Written by Deiana Hristov
Living in California means living in the number one producer of fruits and vegetables in the United States. With all of this fresh, tasty produce growing in our backyard, farm-to-table delivery service brings the food to you. For this service, members pay a certain amount per month and receive a box of in-season produce delivered to their doorstep or to a designated drop-off point.
Instructional Supervisor Lynne Navarro is a regular customer of the service and has tried two different programs: Full Circle and Live Earth Farm. Navarro first heard about farm-to-table when she read the book Animal, Vegetable, Miracle: A Year of Food Life by Barbara Kingsolver. “They were talking about Community Supported Agriculture (CSA) in that book and I thought ‘Well, that’s something I totally want to support.’”
Farm-to-table attracted Navarro for several reasons. “My dad is a member of California Certified Organic Farmers (CCOF), so it’s something my family has believed in for a long time, and I wanted to support the farm but there is also an obvious benefit for me.” The service also led Navarro to integrate more fresh produce into her diet. ‘You get this entire box of vegetables, and they’re perishable, so you need to get it together, get organized and eat them all,” she said.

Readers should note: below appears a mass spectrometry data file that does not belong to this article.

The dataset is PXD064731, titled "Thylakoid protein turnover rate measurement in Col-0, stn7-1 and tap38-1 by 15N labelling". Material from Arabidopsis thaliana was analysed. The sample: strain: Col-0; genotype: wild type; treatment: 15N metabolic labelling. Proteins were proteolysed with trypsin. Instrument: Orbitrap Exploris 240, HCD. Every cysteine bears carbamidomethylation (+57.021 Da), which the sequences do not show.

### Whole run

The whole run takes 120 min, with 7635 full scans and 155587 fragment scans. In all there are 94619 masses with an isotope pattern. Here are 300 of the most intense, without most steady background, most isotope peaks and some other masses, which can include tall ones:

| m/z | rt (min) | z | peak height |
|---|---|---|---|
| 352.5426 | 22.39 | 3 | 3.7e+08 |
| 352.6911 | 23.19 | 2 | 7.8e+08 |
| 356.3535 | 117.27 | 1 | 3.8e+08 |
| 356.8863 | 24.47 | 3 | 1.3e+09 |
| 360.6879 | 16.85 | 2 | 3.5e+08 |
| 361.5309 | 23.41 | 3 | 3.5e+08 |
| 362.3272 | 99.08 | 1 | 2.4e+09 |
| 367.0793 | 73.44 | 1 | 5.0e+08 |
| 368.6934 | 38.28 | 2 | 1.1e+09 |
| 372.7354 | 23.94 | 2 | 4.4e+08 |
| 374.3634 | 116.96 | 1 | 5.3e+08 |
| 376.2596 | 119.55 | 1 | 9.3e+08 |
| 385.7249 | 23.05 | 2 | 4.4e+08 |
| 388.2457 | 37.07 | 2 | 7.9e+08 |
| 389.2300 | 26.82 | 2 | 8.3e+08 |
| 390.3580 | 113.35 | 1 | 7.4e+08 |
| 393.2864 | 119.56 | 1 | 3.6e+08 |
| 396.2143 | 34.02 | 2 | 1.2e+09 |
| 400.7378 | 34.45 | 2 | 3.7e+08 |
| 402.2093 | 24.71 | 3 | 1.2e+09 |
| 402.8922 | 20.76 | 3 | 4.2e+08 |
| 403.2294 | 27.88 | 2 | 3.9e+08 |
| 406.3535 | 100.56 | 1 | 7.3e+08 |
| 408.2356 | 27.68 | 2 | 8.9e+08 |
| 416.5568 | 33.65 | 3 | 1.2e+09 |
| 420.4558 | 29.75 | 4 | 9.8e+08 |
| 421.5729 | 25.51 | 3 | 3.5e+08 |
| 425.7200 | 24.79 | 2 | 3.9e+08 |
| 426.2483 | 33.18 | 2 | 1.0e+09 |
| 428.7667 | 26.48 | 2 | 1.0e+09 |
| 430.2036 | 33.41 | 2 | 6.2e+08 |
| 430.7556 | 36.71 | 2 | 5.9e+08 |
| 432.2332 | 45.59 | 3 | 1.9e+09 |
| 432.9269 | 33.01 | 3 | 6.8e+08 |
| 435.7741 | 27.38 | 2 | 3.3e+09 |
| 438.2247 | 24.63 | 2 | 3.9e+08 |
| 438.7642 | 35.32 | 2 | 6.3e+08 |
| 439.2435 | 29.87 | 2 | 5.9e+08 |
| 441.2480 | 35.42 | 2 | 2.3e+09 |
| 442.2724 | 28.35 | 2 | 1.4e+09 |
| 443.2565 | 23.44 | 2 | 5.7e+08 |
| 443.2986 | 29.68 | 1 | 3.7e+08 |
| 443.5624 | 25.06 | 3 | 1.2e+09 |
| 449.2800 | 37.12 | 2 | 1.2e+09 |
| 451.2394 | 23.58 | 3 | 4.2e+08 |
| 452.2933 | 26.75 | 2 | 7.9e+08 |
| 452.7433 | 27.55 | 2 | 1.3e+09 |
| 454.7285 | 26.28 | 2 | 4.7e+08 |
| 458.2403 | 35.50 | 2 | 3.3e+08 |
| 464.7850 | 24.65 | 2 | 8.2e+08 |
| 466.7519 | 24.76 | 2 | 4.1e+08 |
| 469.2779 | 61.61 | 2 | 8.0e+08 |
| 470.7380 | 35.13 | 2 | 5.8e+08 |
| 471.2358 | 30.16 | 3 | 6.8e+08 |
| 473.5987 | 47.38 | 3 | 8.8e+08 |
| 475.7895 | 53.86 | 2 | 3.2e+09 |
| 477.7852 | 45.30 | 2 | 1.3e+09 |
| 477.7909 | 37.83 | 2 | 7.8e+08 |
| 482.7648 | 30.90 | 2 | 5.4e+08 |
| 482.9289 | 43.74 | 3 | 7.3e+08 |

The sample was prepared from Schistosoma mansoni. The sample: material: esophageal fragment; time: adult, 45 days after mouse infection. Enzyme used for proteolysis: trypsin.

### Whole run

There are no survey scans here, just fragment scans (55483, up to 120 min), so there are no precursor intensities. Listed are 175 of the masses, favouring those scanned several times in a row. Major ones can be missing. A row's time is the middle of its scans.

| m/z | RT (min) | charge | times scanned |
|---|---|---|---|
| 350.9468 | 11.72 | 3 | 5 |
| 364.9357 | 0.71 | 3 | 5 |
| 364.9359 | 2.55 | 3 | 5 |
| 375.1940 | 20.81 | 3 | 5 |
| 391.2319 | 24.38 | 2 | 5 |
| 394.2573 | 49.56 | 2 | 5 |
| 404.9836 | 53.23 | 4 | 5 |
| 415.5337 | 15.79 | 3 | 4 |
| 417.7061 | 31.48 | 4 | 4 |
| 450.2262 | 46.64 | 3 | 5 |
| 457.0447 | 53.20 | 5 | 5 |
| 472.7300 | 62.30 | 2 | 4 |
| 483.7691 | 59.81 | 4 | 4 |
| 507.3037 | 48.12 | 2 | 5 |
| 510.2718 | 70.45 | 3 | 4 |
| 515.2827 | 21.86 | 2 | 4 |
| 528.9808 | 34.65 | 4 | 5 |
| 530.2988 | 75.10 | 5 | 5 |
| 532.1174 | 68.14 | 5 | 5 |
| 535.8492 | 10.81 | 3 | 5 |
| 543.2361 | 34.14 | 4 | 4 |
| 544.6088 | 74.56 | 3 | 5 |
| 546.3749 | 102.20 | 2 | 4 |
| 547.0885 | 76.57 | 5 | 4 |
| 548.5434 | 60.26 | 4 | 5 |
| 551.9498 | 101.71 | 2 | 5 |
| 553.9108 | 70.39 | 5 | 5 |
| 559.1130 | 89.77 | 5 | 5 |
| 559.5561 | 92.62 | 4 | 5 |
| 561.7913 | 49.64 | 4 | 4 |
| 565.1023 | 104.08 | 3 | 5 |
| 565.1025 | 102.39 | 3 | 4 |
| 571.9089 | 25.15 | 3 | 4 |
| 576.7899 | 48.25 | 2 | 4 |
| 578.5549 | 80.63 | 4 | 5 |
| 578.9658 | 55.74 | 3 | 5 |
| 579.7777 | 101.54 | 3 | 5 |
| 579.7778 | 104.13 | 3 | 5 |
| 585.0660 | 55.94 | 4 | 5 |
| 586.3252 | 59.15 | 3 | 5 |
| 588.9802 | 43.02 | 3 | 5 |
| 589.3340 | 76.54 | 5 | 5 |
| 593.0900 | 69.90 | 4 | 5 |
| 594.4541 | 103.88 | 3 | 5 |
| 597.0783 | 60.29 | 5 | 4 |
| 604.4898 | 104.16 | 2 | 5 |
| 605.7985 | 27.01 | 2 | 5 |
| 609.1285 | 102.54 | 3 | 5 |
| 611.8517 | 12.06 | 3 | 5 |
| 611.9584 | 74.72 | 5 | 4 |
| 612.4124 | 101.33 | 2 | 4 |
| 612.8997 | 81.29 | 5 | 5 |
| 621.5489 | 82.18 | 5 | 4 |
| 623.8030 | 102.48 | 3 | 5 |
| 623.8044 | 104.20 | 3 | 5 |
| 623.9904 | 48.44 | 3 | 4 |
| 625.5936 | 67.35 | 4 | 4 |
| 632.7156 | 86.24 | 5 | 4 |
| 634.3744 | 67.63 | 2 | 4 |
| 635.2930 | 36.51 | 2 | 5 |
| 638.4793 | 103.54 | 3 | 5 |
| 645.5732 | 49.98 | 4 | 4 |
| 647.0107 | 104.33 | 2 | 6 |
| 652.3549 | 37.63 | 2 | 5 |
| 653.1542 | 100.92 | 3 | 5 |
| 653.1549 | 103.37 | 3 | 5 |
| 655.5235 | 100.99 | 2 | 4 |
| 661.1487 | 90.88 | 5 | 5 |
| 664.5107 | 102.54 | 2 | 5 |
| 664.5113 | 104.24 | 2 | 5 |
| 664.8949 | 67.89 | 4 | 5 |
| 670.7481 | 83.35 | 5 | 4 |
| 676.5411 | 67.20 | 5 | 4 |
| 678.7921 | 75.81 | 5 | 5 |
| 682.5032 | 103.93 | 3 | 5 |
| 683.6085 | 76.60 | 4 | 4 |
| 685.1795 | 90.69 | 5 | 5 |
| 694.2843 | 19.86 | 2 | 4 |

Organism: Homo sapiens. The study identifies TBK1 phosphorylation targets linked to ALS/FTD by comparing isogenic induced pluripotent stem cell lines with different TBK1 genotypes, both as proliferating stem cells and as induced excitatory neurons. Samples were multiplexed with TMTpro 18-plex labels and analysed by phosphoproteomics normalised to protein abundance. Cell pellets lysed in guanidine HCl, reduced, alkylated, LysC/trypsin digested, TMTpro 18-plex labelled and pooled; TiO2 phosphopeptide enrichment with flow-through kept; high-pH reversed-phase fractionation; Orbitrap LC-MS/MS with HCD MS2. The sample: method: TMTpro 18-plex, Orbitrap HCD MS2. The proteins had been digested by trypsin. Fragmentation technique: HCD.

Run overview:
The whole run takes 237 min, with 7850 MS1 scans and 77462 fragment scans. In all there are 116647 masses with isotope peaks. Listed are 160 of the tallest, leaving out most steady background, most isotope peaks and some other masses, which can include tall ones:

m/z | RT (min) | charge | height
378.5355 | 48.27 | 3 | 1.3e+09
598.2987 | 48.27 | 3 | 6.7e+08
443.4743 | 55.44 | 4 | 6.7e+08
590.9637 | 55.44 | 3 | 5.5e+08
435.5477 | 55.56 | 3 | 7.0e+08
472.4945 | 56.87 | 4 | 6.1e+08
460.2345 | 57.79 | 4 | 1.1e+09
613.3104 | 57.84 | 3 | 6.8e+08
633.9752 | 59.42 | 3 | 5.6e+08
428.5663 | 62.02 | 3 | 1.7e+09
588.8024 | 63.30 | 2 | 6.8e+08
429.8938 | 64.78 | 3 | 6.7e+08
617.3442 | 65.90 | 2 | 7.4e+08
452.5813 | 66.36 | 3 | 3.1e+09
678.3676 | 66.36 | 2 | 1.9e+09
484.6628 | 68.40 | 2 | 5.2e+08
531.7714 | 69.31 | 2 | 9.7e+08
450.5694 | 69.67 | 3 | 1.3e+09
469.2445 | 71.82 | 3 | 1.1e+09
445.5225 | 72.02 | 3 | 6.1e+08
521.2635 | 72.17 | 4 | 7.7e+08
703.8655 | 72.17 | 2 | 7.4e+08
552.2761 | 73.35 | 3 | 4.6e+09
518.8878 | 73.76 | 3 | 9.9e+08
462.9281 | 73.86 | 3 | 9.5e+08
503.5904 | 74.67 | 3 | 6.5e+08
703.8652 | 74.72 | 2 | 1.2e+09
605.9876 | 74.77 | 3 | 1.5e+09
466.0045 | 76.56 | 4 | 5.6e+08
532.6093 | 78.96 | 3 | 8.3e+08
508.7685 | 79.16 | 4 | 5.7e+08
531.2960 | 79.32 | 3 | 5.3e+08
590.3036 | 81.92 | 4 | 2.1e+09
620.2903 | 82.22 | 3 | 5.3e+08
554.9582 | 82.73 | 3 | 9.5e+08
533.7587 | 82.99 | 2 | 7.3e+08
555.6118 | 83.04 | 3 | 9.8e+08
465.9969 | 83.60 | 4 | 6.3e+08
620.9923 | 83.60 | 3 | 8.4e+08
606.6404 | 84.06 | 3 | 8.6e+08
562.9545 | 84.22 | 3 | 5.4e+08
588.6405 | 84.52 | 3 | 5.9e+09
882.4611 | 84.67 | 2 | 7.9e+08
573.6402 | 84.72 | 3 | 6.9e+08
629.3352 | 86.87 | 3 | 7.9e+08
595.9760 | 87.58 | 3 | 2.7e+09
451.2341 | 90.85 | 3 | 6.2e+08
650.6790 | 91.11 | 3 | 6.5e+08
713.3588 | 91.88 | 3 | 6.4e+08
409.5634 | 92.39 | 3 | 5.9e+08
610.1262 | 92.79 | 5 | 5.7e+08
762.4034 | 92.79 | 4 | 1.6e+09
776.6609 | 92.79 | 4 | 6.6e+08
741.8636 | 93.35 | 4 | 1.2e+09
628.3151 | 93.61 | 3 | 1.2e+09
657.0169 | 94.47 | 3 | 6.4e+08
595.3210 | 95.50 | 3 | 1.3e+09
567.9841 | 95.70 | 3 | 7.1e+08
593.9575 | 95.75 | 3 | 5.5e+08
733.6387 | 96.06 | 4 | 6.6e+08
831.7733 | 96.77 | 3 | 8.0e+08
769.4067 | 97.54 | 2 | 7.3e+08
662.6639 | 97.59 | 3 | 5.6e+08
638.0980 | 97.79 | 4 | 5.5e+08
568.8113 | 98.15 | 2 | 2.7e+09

Sometimes, however, the service falls short. My mom first heard about the service through her work. Being from Bulgaria, a country of seven million people where it only takes four hours to drive border to border, she was used to eating juicy red tomatoes fresh off the vine and fruit plucked no longer than one hour before eating. When my parents moved to the United States they were disappointed at having to eat produce bruised from riding hours in the back of a truck while paying three to four times the amount they would have paid in Bulgaria. So she decided to give the farm-to-table service a whirl. 20 bucks and a week later my family was standing around a brown box set on the dining room table. My dad was rubbing his hands together as my mom carefully slit open the top of the box, careful not to jostle the produce inside. Her smile faded as she pulled the food out: two decorative squashes, three brown, flaky onions and a lone potato. We looked back into the box, shook it around, but that was it. The rest of the evening found my brother munching on a hard, green pear, my dad trying to procure something for dinner and my mom scratching her head and Googling onion and squash recipes.
All in all, every service is different. Some allow you to pick which types of produce you want, while others are set; some offer large quantities, while others offer small quantities. In the end, a good farm-to-table delivery service is efficient and useful, saving you a trip to the grocery store while providing delicious, fresh food.